It’s a tough life being an internet police, online moderator that is. Spending cold, dewy mornings to insomniac nights in rotas of hourly shifts staring at the computer that soothingly chimes as more and more comments appear in the thread. Being genned up on private conversations, tiffs, suicide-related posts, spamming, harassment, hate speech, commercial solicitations, threats, and even the dark, inane side of online networking. What happens on the dark side is something you’ll never see, but occasionally catch a rare glimpse of it when people behind the computer turn into monsters and resort to schadenfreude subjects such as crude/overt sexual remarks, porn and nudity.
In the past few years, however, with the current proliferation of social media and online networking intercepting comments on internet forums and messageboards have promptly evolved. There are companies out there, such as eModeration, Tempero, Icucmoderation that offer threads sanitizing services to internet companies who don’t want to a reputational damage. But then again, these companies hire people for anonymous intervention in weeding out sadder, revolting subjects such as obscenities and graphic nudity.
Algorithmia, a marketplace for Algorithms have developed a nudity detection tool that can help identify and weed out nudity and color photographs. Isitnude.com, launched this week by the Algorithmia, when fed with an image, tells you if that anyone in that image is wearing little to no clothing. An easy way to detect online nudity? There’s your shining little glimmer of hope, moderators.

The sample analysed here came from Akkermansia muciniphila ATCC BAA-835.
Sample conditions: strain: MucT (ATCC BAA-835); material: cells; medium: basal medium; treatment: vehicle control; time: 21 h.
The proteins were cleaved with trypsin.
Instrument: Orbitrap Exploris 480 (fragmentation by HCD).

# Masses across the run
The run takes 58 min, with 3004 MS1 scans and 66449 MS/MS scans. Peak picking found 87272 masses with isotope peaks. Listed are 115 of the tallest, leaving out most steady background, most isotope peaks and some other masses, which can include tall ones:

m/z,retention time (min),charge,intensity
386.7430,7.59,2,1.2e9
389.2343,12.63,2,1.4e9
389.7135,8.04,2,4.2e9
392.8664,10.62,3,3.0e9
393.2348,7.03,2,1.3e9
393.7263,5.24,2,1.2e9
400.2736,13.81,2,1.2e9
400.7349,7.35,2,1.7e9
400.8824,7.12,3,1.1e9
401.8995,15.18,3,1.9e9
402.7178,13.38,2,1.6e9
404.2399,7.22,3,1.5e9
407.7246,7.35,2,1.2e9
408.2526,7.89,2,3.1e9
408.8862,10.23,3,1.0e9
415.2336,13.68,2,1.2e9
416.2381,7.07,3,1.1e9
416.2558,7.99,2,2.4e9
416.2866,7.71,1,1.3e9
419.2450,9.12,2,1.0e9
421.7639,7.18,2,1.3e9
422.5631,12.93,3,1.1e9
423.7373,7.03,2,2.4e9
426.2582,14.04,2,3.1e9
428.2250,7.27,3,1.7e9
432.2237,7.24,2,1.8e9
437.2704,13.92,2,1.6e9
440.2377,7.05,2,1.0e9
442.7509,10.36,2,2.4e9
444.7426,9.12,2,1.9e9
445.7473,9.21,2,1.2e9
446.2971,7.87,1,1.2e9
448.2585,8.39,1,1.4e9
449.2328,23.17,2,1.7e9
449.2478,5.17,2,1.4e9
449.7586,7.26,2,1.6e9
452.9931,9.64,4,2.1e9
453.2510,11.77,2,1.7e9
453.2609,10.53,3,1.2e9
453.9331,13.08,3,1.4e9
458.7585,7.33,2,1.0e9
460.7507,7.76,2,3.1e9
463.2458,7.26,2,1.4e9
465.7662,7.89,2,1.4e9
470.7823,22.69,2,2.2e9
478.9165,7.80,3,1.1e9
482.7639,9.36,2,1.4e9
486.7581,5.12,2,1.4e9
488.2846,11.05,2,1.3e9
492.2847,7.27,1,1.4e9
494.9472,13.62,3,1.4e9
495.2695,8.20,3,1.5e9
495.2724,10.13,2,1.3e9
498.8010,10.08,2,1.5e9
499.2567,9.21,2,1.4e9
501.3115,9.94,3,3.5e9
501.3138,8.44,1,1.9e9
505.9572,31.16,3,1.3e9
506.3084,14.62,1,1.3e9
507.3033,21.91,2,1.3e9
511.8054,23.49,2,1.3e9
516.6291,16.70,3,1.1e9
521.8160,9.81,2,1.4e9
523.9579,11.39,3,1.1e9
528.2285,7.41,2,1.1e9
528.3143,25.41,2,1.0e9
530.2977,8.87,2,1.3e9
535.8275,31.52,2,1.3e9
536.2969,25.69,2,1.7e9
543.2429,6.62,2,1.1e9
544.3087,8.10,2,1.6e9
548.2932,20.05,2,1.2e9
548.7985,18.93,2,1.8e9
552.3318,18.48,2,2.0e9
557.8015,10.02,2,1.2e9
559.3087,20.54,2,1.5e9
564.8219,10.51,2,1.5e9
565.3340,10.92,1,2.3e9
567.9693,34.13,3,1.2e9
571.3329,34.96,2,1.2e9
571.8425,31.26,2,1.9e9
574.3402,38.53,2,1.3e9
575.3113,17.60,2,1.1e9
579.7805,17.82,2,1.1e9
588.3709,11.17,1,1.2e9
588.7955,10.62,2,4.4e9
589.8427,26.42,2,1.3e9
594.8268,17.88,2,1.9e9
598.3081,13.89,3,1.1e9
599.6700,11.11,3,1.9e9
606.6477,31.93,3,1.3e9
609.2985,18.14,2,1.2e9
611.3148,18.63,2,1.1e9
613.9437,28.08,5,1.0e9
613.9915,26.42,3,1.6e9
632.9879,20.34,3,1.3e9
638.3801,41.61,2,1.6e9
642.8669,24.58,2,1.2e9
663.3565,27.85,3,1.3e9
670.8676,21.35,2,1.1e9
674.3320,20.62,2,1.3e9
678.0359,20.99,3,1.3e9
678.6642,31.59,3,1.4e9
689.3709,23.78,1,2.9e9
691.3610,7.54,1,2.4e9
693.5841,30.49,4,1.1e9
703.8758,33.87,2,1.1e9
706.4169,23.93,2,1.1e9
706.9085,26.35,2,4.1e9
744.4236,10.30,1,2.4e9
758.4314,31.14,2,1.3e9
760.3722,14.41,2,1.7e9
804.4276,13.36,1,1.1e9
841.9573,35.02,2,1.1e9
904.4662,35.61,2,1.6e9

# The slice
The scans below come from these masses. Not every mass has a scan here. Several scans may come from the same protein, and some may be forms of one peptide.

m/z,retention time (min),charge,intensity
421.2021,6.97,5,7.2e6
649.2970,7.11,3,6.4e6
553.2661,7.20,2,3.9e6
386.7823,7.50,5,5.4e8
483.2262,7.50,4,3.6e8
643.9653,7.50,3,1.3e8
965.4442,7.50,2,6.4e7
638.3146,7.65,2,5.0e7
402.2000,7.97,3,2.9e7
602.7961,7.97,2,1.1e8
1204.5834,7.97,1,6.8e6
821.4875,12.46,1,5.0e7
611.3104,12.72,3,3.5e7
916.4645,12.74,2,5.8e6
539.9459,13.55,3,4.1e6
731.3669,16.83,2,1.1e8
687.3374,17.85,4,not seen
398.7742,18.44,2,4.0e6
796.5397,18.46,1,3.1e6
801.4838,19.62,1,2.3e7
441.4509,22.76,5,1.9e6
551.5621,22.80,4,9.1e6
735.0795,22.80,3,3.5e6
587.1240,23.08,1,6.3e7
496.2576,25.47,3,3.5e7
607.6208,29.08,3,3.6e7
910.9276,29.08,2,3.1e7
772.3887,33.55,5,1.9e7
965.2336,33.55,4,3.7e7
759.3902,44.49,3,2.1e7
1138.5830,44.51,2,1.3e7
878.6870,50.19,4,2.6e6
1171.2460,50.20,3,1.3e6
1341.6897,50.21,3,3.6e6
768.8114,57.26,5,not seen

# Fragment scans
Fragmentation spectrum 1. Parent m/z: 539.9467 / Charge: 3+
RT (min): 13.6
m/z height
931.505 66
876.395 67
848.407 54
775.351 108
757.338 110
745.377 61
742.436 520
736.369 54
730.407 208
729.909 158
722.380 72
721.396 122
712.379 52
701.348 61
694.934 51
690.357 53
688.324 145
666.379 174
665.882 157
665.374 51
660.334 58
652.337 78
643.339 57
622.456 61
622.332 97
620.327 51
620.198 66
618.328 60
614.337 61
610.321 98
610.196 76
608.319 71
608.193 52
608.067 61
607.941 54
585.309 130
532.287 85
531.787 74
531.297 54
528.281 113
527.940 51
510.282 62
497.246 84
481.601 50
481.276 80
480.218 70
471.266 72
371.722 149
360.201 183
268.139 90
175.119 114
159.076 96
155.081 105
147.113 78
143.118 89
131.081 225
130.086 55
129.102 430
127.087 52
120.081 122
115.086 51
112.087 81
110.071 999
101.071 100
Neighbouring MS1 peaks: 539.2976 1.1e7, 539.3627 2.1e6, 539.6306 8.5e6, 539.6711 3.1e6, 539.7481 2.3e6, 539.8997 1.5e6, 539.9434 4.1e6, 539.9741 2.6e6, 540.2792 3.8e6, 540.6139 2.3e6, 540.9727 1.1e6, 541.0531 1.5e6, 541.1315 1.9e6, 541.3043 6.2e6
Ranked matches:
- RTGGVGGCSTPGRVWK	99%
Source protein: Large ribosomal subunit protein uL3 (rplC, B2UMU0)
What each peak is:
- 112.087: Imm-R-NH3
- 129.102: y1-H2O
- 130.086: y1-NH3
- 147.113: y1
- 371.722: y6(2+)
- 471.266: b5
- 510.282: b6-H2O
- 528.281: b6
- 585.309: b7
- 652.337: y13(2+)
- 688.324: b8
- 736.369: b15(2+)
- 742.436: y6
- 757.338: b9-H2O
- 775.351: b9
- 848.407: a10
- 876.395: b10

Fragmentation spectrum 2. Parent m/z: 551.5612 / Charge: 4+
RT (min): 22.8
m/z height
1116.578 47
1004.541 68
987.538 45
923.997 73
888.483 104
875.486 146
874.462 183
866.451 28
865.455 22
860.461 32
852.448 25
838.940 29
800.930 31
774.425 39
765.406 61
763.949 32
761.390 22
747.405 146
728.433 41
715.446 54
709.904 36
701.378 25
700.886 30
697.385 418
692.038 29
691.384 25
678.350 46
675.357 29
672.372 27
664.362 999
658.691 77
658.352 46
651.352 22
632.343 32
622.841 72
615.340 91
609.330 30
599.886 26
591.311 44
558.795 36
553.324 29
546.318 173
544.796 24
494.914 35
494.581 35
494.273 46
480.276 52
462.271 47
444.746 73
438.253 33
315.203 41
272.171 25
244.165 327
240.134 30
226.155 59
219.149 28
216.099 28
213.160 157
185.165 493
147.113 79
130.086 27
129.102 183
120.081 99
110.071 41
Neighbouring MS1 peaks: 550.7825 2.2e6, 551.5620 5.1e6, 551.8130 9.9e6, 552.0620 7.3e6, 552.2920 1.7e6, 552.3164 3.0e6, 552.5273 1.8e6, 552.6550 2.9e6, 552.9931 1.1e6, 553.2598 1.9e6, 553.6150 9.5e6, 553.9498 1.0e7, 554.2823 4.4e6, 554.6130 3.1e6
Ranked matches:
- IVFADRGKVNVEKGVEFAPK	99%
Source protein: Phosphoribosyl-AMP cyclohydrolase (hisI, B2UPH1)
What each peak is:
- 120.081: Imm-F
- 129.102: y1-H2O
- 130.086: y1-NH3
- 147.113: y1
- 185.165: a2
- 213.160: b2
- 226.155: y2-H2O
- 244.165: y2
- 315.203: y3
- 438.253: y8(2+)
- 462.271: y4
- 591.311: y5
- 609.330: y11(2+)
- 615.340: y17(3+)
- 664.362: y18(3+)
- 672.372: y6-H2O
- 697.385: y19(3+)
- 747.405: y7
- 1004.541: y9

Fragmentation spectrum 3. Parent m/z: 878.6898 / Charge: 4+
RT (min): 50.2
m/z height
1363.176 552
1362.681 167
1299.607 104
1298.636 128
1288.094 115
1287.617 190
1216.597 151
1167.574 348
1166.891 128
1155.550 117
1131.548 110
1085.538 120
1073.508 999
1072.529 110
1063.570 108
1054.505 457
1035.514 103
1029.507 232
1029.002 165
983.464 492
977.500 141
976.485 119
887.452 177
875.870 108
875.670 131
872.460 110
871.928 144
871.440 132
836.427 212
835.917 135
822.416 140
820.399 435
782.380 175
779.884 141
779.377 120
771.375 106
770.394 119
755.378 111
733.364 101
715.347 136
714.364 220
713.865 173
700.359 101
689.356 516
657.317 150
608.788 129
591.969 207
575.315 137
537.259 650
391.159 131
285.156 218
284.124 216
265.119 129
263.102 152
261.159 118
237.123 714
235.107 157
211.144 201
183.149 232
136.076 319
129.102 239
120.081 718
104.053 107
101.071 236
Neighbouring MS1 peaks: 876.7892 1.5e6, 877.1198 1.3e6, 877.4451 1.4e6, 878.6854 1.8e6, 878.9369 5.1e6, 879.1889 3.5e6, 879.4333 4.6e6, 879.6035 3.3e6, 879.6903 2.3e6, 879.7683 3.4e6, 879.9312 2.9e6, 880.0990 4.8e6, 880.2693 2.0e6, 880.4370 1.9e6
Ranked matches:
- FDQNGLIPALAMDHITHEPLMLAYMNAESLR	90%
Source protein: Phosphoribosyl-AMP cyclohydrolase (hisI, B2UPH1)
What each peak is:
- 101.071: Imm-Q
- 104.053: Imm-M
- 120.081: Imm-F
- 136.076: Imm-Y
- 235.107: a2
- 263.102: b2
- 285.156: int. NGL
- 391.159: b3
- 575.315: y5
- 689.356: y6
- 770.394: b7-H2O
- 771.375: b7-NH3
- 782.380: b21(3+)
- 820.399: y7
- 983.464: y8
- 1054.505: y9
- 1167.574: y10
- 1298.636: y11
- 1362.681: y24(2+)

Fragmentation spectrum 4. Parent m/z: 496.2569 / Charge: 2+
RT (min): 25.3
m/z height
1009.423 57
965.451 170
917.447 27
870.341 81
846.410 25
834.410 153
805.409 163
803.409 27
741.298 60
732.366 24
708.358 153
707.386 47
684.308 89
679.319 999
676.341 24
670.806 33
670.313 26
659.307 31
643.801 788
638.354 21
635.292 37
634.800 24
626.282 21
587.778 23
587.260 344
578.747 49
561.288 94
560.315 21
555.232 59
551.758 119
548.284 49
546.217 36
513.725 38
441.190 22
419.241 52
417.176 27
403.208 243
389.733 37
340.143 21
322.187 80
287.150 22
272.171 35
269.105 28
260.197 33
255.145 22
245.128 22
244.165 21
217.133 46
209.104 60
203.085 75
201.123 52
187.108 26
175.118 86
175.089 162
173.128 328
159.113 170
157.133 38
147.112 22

The algorithm is built by combining skin color detection and image detection algorithms developed by Algorithmia to identify nudity. It uses skin color distribution model and scans the image to join patches of detected skin. If the Algorithm detects large portions of image as skin, it marks the image as having nudity. In addition, face detection algorithm is used to find multiple people to help prevent false positives, as well as to figure out the skin tone ranges it needs to look for in an image.
Images uploaded onto the site as not archived, so it has to resort of others channels in order to understanding what’s working and what’s not.
The system, as of now isn’t ironclad, and Algorithmia CTO Kenny Daniel has admitted to the same, however, developers are still tweaking code that can help identify body parts. Since the algorithm relies on skin tones to identify nudity, it’s pretty much powerless against black and white pictures, and cannot get by without being flagged. One more catch: since the algorithm is based purely on skin, innocent beach pics might get flagged too.
While, it could up a great extent help us detect offensive, graphic nudity, it’s flawed when it comes to image-based content that has zero to do with nudity. Think about it: rude gestures, weed paraphernalia, hate speech, bullying on Instagram, Vine and various other internet channels will remain undetected. The nudity-spotting algorithm can only spot FLESH, and will have trouble distinguishing between depictions of nudity in artwork and revenge porn.
These kind of issues will eventually be spelled out. Daniel says Algorithmia is continually improvising on it, and trying to build a more sophisticated nudity-detection algorithm. It would be a tremendous time-save for online moderation companies trying to clear out offensive images from internet forums and comments sections. For social media networks as giant as Twitter, Instagram and Facebook, which employ a legion of moderators, it could be a real time-saver.